Liberal-minded Chinese whisper in private that China’s refusal to condemn Russia’s invasion, and Mr. Xi’s friendship with Russian President Vladimir V. Putin, have both made alliance building by the United States much easier — and made their own lives much tougher.
Chinese businesspeople have found it hard to expand in the West, since many countries have enacted strict rules regarding Chinese investment. Manufacturers have had to move parts of their supply chains outside the country if they want to retain Western clients working to reduce their exposure to China. Many Chinese workers have lost their jobs as a result.
Chinese tech companies are facing significant scrutiny. Citing national security concerns, the U.S. government is pushing ByteDance, the Chinese internet company, to sell TikTok, its popular short-video app, or face a ban in the country. The U.S. has already banned its use on government devices, as have Canada, Britain and EU nations. TikTok’s chief executive, Shou Zi Chew, is scheduled to testify in Congress today.
Feng Yujun, a professor and a top Russia expert at Fudan University in Shanghai, argued in a speech in December that China has paid too much, economically and politically, for its ties with Russia, according to a transcript of his speech.
“We not only need to maintain a long-term friendly cooperative relationship with Russia but also need to maintain a constructive partnership with the United States, because our relationship with the U.S. will determine China’s overall international environment in the future,” he said.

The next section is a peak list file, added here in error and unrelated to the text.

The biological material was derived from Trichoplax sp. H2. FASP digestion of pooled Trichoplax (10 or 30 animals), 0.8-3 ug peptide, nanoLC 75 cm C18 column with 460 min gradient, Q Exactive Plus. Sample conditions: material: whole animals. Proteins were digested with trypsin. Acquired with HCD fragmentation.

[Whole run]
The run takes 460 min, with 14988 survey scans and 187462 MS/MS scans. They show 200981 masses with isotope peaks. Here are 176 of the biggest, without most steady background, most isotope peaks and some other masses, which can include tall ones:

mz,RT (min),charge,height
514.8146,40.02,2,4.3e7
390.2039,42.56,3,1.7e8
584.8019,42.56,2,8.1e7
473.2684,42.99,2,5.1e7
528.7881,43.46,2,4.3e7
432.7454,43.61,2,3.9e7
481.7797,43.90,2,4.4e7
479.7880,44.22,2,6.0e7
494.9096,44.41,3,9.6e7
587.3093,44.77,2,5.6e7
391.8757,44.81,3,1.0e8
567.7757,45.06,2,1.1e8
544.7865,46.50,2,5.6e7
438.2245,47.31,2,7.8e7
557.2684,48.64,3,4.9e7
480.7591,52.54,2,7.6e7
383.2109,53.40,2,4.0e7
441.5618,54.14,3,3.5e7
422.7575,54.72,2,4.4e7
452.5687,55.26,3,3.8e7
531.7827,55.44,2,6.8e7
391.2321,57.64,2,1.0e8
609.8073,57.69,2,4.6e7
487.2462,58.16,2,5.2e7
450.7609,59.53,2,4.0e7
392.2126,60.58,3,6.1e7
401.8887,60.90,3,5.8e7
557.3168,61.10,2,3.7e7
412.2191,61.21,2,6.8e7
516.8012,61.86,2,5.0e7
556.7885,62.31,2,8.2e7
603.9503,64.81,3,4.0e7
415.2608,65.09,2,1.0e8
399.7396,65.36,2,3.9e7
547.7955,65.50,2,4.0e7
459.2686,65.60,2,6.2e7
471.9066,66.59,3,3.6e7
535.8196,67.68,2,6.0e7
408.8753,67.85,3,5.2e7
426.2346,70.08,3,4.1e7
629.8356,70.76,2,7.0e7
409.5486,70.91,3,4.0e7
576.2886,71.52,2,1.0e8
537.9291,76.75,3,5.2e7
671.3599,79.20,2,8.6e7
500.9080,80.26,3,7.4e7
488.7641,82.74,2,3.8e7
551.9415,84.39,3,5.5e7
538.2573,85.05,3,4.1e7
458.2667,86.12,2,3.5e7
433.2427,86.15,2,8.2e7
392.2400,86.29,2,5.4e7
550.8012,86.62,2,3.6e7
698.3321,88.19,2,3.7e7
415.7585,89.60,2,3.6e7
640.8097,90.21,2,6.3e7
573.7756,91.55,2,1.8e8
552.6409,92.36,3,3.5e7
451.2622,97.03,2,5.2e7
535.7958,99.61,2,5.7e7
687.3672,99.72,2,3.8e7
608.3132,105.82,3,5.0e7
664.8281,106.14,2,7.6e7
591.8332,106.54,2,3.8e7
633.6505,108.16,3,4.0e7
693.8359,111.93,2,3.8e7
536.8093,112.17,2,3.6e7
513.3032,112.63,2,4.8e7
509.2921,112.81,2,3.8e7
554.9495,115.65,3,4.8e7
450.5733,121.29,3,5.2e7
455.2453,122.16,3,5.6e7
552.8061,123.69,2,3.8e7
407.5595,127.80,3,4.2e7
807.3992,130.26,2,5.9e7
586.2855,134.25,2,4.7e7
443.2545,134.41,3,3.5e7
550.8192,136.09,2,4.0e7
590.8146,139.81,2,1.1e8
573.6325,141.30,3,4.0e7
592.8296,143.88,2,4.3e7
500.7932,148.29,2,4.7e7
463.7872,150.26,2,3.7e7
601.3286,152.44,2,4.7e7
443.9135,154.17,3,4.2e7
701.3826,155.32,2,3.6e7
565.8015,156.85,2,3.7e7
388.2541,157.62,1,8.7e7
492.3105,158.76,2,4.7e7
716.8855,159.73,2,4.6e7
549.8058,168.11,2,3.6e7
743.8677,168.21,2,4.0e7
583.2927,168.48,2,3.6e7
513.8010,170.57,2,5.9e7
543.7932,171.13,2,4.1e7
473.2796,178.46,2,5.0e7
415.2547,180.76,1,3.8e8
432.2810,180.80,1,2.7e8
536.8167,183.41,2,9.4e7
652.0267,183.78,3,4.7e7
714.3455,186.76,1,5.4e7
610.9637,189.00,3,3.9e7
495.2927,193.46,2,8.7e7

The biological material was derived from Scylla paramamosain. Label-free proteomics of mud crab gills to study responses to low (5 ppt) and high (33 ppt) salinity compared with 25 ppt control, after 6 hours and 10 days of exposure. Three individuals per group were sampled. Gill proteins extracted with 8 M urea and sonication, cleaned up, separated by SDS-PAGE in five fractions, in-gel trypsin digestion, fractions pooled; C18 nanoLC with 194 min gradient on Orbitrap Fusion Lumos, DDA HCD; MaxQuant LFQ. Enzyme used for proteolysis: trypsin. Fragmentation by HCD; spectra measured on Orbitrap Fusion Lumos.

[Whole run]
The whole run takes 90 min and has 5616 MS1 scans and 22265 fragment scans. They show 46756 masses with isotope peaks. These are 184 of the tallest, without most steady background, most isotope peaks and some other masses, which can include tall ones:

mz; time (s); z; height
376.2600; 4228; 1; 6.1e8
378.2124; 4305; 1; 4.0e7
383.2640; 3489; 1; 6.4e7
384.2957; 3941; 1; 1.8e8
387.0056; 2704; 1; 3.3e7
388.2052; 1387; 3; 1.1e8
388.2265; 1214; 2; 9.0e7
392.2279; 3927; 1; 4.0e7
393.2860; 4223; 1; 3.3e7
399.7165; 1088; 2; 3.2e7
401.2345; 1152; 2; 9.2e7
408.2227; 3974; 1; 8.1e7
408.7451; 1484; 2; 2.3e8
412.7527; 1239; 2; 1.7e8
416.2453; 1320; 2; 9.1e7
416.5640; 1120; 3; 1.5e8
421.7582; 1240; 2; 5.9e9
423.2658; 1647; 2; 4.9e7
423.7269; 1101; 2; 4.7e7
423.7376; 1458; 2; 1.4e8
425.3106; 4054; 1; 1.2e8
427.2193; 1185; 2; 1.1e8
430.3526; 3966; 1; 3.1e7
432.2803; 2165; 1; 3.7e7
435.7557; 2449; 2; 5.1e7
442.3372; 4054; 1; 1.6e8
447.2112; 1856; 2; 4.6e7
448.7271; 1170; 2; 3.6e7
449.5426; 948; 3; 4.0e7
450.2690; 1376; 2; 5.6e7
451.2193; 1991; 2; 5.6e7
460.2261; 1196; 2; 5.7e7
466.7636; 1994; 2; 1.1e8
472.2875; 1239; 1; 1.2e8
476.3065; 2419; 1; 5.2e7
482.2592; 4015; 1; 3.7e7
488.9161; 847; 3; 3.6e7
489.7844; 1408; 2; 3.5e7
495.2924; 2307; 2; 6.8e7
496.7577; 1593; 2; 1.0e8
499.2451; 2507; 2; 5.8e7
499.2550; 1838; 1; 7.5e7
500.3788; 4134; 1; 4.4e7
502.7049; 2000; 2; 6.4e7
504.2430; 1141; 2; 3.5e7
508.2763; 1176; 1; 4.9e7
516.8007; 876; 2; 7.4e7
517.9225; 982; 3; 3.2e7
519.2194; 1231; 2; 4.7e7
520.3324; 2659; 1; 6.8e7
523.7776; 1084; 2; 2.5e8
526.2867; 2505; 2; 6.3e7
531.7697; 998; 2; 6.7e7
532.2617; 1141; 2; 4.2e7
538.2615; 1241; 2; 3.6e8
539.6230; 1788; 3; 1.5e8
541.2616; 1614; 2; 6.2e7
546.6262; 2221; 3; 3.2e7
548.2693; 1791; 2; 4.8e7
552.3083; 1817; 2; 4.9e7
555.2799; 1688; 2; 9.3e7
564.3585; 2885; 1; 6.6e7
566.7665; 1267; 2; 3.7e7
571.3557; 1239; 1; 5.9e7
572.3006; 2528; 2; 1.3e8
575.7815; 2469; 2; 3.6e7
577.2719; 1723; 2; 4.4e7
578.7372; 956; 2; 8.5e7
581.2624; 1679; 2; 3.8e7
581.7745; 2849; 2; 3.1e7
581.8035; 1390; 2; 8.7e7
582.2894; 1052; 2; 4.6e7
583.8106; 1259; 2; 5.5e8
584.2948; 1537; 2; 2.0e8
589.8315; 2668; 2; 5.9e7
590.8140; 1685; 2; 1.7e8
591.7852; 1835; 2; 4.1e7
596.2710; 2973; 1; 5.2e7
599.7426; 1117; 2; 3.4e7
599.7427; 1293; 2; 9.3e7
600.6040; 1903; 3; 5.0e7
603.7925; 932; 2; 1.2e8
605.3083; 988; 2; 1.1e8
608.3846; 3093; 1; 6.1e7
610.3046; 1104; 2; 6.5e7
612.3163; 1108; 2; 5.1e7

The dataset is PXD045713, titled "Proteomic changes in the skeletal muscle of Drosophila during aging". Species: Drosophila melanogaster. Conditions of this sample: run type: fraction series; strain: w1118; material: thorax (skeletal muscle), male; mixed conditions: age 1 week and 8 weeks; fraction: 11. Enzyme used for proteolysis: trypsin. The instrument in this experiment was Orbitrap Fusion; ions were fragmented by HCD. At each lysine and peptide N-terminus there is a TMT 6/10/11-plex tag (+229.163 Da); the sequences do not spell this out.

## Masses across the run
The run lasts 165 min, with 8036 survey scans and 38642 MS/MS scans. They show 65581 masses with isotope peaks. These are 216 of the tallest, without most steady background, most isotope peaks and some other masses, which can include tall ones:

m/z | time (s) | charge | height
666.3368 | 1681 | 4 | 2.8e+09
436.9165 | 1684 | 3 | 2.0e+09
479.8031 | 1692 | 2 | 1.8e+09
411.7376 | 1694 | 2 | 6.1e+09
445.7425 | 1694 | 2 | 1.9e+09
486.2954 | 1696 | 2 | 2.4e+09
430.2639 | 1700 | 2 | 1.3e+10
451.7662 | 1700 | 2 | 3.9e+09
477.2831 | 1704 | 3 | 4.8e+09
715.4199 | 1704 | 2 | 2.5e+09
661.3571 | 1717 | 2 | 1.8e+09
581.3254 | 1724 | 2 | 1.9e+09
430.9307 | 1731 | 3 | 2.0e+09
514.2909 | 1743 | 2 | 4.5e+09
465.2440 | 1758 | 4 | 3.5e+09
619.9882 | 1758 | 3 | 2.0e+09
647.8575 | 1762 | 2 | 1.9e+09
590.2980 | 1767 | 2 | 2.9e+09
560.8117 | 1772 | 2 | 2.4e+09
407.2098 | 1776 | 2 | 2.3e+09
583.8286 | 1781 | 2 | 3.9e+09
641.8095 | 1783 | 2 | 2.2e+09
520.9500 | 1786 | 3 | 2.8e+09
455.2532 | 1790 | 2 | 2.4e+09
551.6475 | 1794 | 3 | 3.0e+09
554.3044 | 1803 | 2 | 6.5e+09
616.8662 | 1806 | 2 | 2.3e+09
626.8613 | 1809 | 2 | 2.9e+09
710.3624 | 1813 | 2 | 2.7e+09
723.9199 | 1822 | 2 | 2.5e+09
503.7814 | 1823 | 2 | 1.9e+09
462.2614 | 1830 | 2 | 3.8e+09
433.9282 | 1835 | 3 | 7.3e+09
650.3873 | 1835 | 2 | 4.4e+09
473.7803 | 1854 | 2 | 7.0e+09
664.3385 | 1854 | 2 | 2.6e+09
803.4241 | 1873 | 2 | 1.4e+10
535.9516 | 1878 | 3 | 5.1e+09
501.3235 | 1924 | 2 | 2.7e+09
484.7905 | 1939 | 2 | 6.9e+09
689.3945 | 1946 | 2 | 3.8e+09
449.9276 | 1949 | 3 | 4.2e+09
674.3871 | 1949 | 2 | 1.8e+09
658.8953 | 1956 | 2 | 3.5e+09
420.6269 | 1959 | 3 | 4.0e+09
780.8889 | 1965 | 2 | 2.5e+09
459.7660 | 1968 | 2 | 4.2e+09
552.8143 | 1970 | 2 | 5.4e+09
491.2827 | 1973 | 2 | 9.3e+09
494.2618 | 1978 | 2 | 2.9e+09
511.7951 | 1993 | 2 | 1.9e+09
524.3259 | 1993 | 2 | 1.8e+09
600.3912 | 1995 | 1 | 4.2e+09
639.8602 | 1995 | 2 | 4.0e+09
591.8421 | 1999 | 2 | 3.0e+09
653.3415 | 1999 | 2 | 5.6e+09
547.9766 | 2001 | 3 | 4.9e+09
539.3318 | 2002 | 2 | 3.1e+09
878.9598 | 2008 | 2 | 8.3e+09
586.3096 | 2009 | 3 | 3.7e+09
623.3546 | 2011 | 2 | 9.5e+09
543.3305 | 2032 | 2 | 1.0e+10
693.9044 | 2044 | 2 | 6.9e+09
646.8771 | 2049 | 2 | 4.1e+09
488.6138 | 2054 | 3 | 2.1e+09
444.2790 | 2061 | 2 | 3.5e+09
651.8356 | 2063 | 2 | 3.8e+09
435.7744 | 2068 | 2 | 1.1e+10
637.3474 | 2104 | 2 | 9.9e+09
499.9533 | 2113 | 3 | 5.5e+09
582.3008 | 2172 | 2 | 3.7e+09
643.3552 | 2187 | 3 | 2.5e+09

Mr. Xi has rapidly been changing the direction Mr. Deng laid out. He did not follow the former leader’s guidance that China bide its time and hide its capabilities while developing itself. Instead, Mr. Xi bragged about China’s tech power when nearly all of it was built atop Western technologies.
He also has turned China’s cooperative diplomats into confrontational warriors on the international stage. Under him, the Chinese government has repeatedly tried to used its economic weight to coerce any company or any government that dared to criticize it.
Mr. Deng was once asked why China attached such importance to its relationship with the United States. He replied, “Looking back over the past few decades, every country that has had good relations with the U.S. has become prosperous,” according to a memoir by a top expert on the United States, Li Shenzhi, a well-known liberal intellectual.
Under Mr. Xi, Chinese relations with the United States have turned antagonistic. By contrast, he calls Mr. Putin a “dear friend” and seeks to strengthen economic ties with Russia, whose output is close to that of Guangdong Province in southern China and with whom China had a bitter, humiliating history during both the Imperial and Communist periods.
Mr. Hu, the scholar, said in the interview that it was not true that the U.S. had always tried to contain China. The U.S. let China into the World Trade Organization. It increased trade with China. It provided technologies and management expertise when China had nothing. Why did the U.S.-China relations turn sour? he asked. Who should be responsible?
“I won’t discuss this because it’s a sensitive issue,” he said. “I don’t think the responsibility lies with the U.S.”
He says that China has no reason to complain that the United States doesn’t help it anymore. “Why should I help you if we are no longer friends?” he asked. “Isn’t it foolish to help make your competitor stronger?”
In the end, foreign policy decisions should be made based on whether they help China achieve modernization and improve people’s lives, said Mr. Hu — not whether a leader likes a certain foreign country or not.
For the first anniversary of the war in Ukraine, Mr. Hu wrote a follow-up article. He asked whether Mr. Putin would still have gone ahead with his “special military operation” if he had known how it would turn out.
“History does not entertain ‘what ifs,’ and what is lost can never be regained,” he wrote. “We can only learn from the lessons, try our best to not cling obstinately to our course and to never repeat past mistakes.”
He concluded: “What is the most tragic is to witness a nation that does not remember its past mistakes.”
His article was about Russia, but he might as well have been talking about China.